St. Maarten sizzles with multi-cultural Carnival
St. Maarten (Sonique Solutions) – Known by
many as the best Carnival experience in the North Eastern Caribbean, the 2012
festival season on the Dutch side of St. Maarten proved to be a pleasant
collision of cultures. This year’s edition offered nothing short of vibrant, colourful
parades, the very best of local cultural shows and pageants, highly entertaining
international concerts and a perfect opportunity for locals and foreigners to
mix with each other and explore new cultures.
This annual occurrence has been the island’s largest cultural event for the past 42 years and is organized by the St. Maarten Carnival Development Foundation (SCDF).
The Divi Little Bay Resort and surrounding
Phillipsburg accommodations served the as relaxation points for many of the
festival’s newbie aficionados as well as seasoned Carnival connoisseurs.
However, all observers and participants alike converged day and night in the
main centre of action also known as the “Carnival Village” for a one of a kind
The St. Maarten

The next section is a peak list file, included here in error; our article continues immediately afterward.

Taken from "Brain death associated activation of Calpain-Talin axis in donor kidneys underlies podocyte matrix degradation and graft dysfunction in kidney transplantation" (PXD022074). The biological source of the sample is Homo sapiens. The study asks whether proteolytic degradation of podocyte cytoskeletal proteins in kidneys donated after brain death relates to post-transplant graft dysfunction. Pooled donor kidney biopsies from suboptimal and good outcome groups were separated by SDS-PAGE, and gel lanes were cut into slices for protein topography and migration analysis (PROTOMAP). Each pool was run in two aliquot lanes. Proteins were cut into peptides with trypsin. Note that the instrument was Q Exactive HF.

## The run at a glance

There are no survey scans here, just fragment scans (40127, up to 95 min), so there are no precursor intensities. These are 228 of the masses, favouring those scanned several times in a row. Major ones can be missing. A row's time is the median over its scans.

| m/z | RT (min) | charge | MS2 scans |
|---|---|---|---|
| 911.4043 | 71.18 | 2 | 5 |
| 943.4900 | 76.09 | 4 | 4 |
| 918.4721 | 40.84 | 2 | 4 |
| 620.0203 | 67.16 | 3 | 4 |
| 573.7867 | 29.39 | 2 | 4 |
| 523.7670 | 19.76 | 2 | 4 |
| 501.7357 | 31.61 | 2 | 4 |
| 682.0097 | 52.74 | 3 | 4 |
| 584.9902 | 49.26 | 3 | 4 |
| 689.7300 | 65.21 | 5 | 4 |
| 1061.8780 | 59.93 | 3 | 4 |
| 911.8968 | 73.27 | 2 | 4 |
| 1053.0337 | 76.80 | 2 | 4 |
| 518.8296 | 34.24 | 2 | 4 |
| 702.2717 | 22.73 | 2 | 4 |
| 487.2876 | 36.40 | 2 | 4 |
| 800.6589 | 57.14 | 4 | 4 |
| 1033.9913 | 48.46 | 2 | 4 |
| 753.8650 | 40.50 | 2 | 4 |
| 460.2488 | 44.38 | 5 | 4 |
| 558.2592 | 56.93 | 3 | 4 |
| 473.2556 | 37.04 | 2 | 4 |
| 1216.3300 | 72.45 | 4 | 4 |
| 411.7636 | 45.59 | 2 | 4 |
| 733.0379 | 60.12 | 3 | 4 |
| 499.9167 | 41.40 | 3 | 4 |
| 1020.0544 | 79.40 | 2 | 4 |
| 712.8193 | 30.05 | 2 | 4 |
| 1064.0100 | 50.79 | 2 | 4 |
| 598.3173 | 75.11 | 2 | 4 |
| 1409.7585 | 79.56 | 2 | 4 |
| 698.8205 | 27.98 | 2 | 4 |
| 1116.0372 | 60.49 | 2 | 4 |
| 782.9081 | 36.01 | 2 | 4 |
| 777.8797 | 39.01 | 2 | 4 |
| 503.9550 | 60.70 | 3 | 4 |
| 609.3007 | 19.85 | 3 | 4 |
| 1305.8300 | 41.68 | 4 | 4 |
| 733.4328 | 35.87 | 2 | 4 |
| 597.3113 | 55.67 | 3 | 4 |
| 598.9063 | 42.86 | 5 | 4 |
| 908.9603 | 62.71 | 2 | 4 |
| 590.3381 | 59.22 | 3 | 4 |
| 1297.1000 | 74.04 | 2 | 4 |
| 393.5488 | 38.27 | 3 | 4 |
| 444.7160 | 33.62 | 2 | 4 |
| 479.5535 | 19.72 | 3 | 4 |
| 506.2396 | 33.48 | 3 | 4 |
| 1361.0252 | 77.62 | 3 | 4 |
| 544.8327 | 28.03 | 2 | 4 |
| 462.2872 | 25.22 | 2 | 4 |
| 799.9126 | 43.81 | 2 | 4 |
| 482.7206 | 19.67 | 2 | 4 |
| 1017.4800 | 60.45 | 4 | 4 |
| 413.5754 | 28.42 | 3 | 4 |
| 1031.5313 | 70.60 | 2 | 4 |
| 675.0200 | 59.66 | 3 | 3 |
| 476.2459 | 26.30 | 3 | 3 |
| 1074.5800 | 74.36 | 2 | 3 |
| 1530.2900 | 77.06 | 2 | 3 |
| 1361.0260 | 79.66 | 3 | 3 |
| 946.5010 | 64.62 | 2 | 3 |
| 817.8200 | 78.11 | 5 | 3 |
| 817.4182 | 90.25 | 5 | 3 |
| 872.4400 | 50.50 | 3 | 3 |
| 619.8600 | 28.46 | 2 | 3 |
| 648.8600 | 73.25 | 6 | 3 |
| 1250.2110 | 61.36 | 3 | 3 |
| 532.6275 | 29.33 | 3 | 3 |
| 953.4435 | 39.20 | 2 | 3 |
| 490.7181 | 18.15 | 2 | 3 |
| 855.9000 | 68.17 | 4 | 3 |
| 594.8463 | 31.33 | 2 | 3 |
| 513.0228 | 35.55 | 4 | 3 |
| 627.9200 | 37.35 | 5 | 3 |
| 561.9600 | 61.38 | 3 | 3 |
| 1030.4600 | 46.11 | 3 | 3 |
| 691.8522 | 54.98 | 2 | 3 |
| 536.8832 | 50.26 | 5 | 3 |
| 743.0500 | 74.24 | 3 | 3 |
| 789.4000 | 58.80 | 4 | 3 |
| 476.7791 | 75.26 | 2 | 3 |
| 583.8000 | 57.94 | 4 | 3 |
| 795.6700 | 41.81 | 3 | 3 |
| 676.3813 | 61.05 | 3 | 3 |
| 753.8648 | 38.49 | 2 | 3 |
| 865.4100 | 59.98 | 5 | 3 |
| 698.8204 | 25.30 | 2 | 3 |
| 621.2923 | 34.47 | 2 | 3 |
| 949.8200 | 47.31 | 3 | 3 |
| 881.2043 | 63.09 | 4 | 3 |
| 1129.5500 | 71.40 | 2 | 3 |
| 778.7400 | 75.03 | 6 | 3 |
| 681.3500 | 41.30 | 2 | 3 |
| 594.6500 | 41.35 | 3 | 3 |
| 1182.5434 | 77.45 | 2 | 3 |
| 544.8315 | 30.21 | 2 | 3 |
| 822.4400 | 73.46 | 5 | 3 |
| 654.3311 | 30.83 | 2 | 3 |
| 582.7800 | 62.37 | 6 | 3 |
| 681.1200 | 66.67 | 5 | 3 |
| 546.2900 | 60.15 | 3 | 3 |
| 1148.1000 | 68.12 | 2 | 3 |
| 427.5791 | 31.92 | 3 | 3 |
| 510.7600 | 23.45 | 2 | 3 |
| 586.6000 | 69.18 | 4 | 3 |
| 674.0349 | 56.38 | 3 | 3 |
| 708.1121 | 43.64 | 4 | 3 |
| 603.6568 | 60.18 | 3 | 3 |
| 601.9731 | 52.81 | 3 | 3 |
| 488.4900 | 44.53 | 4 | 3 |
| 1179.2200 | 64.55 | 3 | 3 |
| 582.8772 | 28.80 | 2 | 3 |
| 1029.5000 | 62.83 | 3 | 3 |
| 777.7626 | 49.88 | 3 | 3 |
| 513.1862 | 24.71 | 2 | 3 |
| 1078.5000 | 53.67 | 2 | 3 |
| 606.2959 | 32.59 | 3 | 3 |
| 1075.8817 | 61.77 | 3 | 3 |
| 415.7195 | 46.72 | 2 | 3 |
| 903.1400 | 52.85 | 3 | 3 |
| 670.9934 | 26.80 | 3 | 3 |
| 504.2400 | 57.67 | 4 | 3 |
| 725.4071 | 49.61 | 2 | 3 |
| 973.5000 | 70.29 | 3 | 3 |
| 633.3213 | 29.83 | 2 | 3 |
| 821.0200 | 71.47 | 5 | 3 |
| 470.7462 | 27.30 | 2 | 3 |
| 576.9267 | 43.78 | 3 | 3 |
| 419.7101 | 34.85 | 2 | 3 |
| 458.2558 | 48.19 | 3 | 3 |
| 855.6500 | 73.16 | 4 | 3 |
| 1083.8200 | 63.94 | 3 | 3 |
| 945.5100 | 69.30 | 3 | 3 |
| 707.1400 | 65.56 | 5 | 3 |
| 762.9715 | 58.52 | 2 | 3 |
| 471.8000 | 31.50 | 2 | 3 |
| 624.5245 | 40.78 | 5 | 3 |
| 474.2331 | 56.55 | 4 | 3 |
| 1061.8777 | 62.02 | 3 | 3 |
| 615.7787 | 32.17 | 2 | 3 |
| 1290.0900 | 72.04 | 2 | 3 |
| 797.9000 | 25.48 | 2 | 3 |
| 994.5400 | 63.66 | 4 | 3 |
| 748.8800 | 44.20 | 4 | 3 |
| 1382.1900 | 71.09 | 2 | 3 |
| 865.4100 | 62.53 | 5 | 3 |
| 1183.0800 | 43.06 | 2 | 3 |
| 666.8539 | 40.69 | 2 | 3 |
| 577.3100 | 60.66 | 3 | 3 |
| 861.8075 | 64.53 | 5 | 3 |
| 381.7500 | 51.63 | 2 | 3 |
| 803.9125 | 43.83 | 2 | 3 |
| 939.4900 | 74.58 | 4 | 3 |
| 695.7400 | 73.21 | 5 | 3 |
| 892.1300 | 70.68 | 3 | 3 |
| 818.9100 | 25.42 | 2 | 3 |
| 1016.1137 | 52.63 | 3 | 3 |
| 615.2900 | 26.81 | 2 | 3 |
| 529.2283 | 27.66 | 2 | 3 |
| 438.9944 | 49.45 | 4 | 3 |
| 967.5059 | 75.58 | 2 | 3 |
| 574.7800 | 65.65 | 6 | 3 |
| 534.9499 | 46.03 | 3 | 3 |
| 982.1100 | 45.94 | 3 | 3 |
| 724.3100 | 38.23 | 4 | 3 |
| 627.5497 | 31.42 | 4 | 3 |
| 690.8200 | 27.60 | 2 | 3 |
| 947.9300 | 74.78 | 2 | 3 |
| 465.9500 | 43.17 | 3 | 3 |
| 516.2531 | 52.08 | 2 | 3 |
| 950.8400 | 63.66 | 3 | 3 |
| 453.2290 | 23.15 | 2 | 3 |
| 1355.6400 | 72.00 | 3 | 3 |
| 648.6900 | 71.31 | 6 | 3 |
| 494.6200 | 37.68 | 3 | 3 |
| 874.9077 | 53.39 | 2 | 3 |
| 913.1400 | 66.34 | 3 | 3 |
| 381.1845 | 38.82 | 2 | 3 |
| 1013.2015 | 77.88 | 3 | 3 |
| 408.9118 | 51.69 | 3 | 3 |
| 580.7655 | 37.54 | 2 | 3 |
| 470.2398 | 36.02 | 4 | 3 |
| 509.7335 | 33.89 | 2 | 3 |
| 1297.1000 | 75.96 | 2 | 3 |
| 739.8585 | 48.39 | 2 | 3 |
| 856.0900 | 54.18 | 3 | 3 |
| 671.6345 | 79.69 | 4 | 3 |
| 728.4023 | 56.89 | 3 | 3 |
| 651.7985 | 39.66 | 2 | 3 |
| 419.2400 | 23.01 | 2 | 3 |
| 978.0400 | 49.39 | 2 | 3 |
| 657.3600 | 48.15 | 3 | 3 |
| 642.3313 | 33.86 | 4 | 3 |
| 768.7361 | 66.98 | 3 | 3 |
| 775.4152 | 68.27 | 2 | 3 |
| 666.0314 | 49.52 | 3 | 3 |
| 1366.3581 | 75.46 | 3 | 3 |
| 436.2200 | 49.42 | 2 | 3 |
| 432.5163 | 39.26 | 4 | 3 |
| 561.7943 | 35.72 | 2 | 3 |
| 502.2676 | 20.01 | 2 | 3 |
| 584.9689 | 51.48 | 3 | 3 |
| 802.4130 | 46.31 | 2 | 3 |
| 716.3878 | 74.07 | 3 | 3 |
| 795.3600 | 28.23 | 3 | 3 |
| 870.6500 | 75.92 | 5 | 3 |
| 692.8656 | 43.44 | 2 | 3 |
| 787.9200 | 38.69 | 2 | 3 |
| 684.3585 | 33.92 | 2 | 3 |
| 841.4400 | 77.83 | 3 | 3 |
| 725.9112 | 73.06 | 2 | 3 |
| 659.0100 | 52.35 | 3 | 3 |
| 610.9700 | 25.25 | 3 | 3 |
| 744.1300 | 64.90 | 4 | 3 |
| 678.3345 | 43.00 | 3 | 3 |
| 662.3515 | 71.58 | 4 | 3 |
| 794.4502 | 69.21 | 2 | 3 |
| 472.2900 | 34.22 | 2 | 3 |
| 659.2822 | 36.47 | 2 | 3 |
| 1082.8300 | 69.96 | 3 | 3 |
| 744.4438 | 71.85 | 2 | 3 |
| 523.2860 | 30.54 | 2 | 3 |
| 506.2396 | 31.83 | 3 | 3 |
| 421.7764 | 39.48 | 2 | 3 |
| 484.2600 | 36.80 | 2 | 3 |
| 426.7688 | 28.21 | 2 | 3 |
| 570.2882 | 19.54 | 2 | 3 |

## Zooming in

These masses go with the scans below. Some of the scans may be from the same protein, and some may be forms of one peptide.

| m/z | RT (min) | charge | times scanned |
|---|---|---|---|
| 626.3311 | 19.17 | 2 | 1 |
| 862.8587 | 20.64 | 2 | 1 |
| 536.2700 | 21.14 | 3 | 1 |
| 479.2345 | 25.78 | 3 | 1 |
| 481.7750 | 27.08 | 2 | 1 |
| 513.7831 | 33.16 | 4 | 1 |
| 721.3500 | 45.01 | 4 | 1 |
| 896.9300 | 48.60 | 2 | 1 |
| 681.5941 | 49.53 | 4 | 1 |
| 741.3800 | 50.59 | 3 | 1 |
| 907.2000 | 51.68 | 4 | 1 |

Carnival Village, which is transformed into the region's largest restaurant, features
booths with samplings of cuisine from each of the near 80 nationalities that
call St. Maarten home and is also the literal hotspot for all the
major concerts and pageants. Over this year’s 2 week Carnival period, visitors to
the village enjoyed several forms of entertainment which included Calypso
Competitions, Youth and Teen Extravaganzas, Speech and Culture Wear Competitions,
a Ms. Mature Queen Pageant and world class concerts which showcased top Soca,
Latin and Zouk performers.
Much like several other regional Carnival
celebrations, the Jouvert revelry set the pace and built excitement for the main
costumed parades. However, it must be noted than unlike some regional and
international Carnivals, St. Maarten’s parade had a smooth flow of mas bands (before
and after judging points) and each mas band boasted music trucks with full live
brass bands which performed a variety of genres.
Also, it is evident that a high level of
order was present as even though the costumed bands were not roped off from the
public, non-masqueraders chose to remain on the sidelines as opposed to
invading the ‘costumed zones’. Additionally, every band had a choreographed routine which they executed
seamlessly at each judging point.
The End of St. Maarten’s Carnival is marked with the symbolic burning of King Moumou, a straw-stuffed effigy who annually presides over the whole festive affair.